The second annual MakeHarvard engineering makeathon was a huge success. The event brought over 370 top students from around the world to compete for prizes while building engineering prototypes. It was great to see such a diverse representation of different nations, cultures, and languages. The 2019 event was twice as large as last year, making everything seem bigger and better.
The maker movement is essentially a tech-influenced, do-it-yourself community. It was informally created around 15 years ago around Make Magazine—a geeked-out periodical featuring lots of DIY articles for creations, such as VCRs converted into cat feeders and 3D printers. Maker spaces and events have become more and more popular, inspiring startups and manufacturing innovation as well as clogging garages the world over with half-finished robots and potato cannons.
Sunstone Circuits was eager to return as a sponsor and creator of a competition category this year, also serving as both mentors and competition judges. If you were there, you saw us—we were hard to miss in our bright orange vests. As mentors, we were out and about helping students and answering questions.
The student projects had all kinds of design elements, from software on complex platforms and different programming languages to hardware engineering of all kinds. It was truly amazing to see what these teams could do in a short amount of time. The myriad of skills on display ranged from concept design to advanced coding with real-world platforms, such as AWS. Some projects featured mobile apps and websites. Further, we saw real 3D objects designed, printed, and integrated into projects with documentation that would make most corporate projects envious.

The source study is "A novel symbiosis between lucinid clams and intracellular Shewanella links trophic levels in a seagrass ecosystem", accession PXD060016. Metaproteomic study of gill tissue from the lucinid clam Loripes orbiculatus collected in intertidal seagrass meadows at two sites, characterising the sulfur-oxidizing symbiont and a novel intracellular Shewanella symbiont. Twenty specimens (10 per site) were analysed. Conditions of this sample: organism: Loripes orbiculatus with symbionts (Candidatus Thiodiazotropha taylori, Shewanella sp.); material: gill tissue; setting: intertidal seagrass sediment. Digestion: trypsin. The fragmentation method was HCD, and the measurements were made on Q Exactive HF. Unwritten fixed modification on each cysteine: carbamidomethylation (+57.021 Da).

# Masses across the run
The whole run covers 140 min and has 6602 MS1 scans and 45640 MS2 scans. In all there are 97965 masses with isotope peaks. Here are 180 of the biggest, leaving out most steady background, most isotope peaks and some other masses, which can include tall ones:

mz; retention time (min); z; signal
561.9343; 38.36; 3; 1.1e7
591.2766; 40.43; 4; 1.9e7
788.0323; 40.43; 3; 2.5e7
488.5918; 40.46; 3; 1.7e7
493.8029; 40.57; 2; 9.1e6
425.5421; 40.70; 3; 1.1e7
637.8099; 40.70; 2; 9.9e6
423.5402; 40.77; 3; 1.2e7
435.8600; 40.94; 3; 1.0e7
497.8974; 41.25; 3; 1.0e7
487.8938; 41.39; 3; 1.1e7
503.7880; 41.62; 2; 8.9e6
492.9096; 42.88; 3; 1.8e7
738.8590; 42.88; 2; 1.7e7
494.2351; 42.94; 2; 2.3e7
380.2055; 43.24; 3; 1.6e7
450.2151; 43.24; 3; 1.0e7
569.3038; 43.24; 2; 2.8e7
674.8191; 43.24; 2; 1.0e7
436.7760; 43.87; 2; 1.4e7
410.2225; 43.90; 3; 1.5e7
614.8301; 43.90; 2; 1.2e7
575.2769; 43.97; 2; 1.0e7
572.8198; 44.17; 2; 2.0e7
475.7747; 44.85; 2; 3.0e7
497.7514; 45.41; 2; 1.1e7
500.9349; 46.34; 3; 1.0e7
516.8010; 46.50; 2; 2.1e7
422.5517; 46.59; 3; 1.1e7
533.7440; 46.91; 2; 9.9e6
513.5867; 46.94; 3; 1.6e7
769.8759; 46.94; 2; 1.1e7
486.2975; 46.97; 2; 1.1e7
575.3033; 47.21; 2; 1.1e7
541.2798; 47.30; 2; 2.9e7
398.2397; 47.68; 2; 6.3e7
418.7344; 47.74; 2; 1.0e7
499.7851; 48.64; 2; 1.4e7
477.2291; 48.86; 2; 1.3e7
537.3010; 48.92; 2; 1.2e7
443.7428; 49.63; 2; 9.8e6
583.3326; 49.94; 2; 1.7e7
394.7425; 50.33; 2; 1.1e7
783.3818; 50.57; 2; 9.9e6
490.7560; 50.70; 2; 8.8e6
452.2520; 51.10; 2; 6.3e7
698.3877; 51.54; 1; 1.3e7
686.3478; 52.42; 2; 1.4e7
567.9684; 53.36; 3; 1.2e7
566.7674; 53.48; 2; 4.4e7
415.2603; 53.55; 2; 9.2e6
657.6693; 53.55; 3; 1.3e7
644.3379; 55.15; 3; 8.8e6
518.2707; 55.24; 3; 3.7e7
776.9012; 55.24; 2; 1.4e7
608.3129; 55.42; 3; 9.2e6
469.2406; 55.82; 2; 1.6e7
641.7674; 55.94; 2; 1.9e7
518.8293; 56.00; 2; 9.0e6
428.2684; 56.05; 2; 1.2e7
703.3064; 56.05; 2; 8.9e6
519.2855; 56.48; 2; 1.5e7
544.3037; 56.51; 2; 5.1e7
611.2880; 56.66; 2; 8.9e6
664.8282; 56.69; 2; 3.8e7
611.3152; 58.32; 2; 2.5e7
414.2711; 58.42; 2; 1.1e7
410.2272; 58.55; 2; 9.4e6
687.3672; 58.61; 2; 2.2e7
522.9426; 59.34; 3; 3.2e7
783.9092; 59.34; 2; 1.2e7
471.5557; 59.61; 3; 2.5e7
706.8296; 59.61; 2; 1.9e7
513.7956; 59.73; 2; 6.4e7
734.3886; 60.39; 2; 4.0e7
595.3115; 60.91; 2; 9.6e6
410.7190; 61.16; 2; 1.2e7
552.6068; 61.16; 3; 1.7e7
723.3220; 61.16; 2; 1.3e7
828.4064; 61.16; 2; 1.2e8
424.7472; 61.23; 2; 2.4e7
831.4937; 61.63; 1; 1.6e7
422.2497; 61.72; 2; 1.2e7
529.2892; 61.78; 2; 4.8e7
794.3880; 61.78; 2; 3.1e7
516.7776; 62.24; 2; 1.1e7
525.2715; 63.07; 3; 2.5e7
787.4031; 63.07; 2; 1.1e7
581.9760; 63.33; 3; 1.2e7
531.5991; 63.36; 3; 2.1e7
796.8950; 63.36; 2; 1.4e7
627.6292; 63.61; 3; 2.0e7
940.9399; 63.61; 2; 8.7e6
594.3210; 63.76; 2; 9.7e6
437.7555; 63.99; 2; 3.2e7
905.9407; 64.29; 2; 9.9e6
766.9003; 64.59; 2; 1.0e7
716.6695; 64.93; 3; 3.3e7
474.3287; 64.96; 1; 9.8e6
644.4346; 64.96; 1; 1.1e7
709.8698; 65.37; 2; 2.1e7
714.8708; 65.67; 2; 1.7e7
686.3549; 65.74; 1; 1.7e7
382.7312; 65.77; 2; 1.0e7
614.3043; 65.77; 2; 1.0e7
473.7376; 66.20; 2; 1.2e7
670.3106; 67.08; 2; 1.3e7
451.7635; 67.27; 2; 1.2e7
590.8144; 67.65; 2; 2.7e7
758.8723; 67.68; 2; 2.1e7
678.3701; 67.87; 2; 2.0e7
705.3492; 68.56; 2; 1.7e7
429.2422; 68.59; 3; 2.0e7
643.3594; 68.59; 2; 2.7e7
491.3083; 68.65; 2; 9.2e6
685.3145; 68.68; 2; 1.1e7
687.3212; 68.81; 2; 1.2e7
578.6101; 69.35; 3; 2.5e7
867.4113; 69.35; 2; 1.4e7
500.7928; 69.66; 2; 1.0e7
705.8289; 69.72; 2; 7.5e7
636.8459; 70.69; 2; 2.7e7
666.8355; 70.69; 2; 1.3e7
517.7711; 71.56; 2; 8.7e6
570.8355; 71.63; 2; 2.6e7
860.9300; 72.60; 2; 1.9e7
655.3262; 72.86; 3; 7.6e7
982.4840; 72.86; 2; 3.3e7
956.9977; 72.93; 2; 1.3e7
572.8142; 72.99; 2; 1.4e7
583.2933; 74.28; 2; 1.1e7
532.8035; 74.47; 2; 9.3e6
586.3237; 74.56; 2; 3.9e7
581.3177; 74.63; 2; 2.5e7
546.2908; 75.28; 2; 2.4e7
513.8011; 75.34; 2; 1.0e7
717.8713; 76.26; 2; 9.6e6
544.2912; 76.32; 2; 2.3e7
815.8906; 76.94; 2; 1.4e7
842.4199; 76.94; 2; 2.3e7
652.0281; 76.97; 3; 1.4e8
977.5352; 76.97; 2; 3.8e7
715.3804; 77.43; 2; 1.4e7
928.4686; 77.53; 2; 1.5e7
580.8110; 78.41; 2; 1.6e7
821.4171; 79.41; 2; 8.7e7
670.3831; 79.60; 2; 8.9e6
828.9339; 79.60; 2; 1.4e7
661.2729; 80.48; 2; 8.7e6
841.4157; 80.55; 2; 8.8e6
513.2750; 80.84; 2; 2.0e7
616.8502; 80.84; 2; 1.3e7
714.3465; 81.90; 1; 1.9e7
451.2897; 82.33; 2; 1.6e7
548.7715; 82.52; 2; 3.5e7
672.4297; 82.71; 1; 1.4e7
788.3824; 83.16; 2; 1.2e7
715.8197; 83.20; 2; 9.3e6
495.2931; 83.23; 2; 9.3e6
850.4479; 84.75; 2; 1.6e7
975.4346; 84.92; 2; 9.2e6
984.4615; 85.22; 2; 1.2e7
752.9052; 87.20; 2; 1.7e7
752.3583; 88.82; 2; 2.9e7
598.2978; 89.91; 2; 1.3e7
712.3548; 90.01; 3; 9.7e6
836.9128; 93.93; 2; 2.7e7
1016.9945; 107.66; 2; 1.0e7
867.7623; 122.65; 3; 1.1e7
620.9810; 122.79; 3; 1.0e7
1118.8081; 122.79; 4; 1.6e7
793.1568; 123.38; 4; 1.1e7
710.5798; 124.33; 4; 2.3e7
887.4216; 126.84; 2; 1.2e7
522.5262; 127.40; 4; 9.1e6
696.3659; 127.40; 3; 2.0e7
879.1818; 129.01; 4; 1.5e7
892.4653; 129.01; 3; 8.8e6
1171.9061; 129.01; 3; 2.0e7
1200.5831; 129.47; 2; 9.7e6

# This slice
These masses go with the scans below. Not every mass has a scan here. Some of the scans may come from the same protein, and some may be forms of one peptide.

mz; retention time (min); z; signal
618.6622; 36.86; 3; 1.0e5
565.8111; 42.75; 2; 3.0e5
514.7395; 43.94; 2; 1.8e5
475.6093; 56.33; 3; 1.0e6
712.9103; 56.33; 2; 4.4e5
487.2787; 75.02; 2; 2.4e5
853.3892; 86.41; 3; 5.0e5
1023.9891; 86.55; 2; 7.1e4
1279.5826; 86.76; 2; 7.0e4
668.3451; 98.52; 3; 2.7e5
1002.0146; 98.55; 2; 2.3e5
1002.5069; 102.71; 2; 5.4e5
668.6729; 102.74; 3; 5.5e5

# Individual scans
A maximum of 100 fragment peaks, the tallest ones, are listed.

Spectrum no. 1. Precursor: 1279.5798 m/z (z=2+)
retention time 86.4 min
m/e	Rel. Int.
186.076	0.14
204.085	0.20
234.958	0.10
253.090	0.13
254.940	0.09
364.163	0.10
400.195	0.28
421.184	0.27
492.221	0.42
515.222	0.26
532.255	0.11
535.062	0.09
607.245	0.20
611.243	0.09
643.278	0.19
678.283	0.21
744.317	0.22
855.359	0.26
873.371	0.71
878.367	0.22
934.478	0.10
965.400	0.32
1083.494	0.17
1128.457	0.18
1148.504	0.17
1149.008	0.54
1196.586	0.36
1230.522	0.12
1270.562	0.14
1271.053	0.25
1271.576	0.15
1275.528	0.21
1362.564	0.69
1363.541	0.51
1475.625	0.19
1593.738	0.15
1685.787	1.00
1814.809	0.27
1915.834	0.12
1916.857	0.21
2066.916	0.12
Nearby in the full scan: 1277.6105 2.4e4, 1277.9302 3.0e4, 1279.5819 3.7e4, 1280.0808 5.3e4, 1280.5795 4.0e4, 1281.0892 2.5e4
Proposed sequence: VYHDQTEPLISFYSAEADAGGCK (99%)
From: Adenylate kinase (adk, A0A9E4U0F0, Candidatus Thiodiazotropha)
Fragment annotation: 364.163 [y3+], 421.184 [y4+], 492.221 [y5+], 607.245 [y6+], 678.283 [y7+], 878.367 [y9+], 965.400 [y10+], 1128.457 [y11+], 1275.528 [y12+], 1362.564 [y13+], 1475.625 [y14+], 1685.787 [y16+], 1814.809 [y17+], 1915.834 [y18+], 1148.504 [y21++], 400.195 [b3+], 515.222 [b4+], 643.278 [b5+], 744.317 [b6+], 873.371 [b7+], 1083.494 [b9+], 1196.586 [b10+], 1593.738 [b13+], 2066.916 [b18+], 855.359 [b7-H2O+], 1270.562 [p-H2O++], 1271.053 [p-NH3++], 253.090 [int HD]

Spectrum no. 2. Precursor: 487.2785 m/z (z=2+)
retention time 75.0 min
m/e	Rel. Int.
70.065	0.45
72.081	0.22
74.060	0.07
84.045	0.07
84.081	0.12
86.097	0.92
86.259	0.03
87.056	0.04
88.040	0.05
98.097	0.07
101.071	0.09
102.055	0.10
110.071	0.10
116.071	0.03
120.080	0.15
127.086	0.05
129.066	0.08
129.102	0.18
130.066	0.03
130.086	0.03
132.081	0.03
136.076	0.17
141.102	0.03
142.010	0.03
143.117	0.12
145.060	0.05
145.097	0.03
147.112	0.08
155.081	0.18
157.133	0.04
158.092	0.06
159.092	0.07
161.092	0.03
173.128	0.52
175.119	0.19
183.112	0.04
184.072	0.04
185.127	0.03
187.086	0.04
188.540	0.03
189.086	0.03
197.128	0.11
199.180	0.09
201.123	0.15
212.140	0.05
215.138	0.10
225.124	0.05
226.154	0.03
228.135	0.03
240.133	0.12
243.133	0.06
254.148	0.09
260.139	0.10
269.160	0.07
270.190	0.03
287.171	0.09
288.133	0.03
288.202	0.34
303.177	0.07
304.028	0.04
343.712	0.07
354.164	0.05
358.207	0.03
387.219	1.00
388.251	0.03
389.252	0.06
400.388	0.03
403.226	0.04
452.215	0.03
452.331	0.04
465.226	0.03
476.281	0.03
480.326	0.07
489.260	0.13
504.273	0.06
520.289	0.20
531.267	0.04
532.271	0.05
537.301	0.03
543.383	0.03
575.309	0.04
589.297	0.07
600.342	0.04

The students were full of questions, and we were eager to help. Sometimes, there were questions we didn’t have complete answers for at the ready, but usually, we were able to suggest a place to find the answer. All the students needed was a direction, and they were all over finding the solution. Problem solved.
Sunstone sponsored Make It Matter—a competition focused on innovative prototypes that had significant social, personal, or environmental impacts. Teams had 36 hours to come up with an idea and bring their creation from design to prototype.
To read this entire column, which appeared in the March 2019 issue of Design007 Magazine, click here.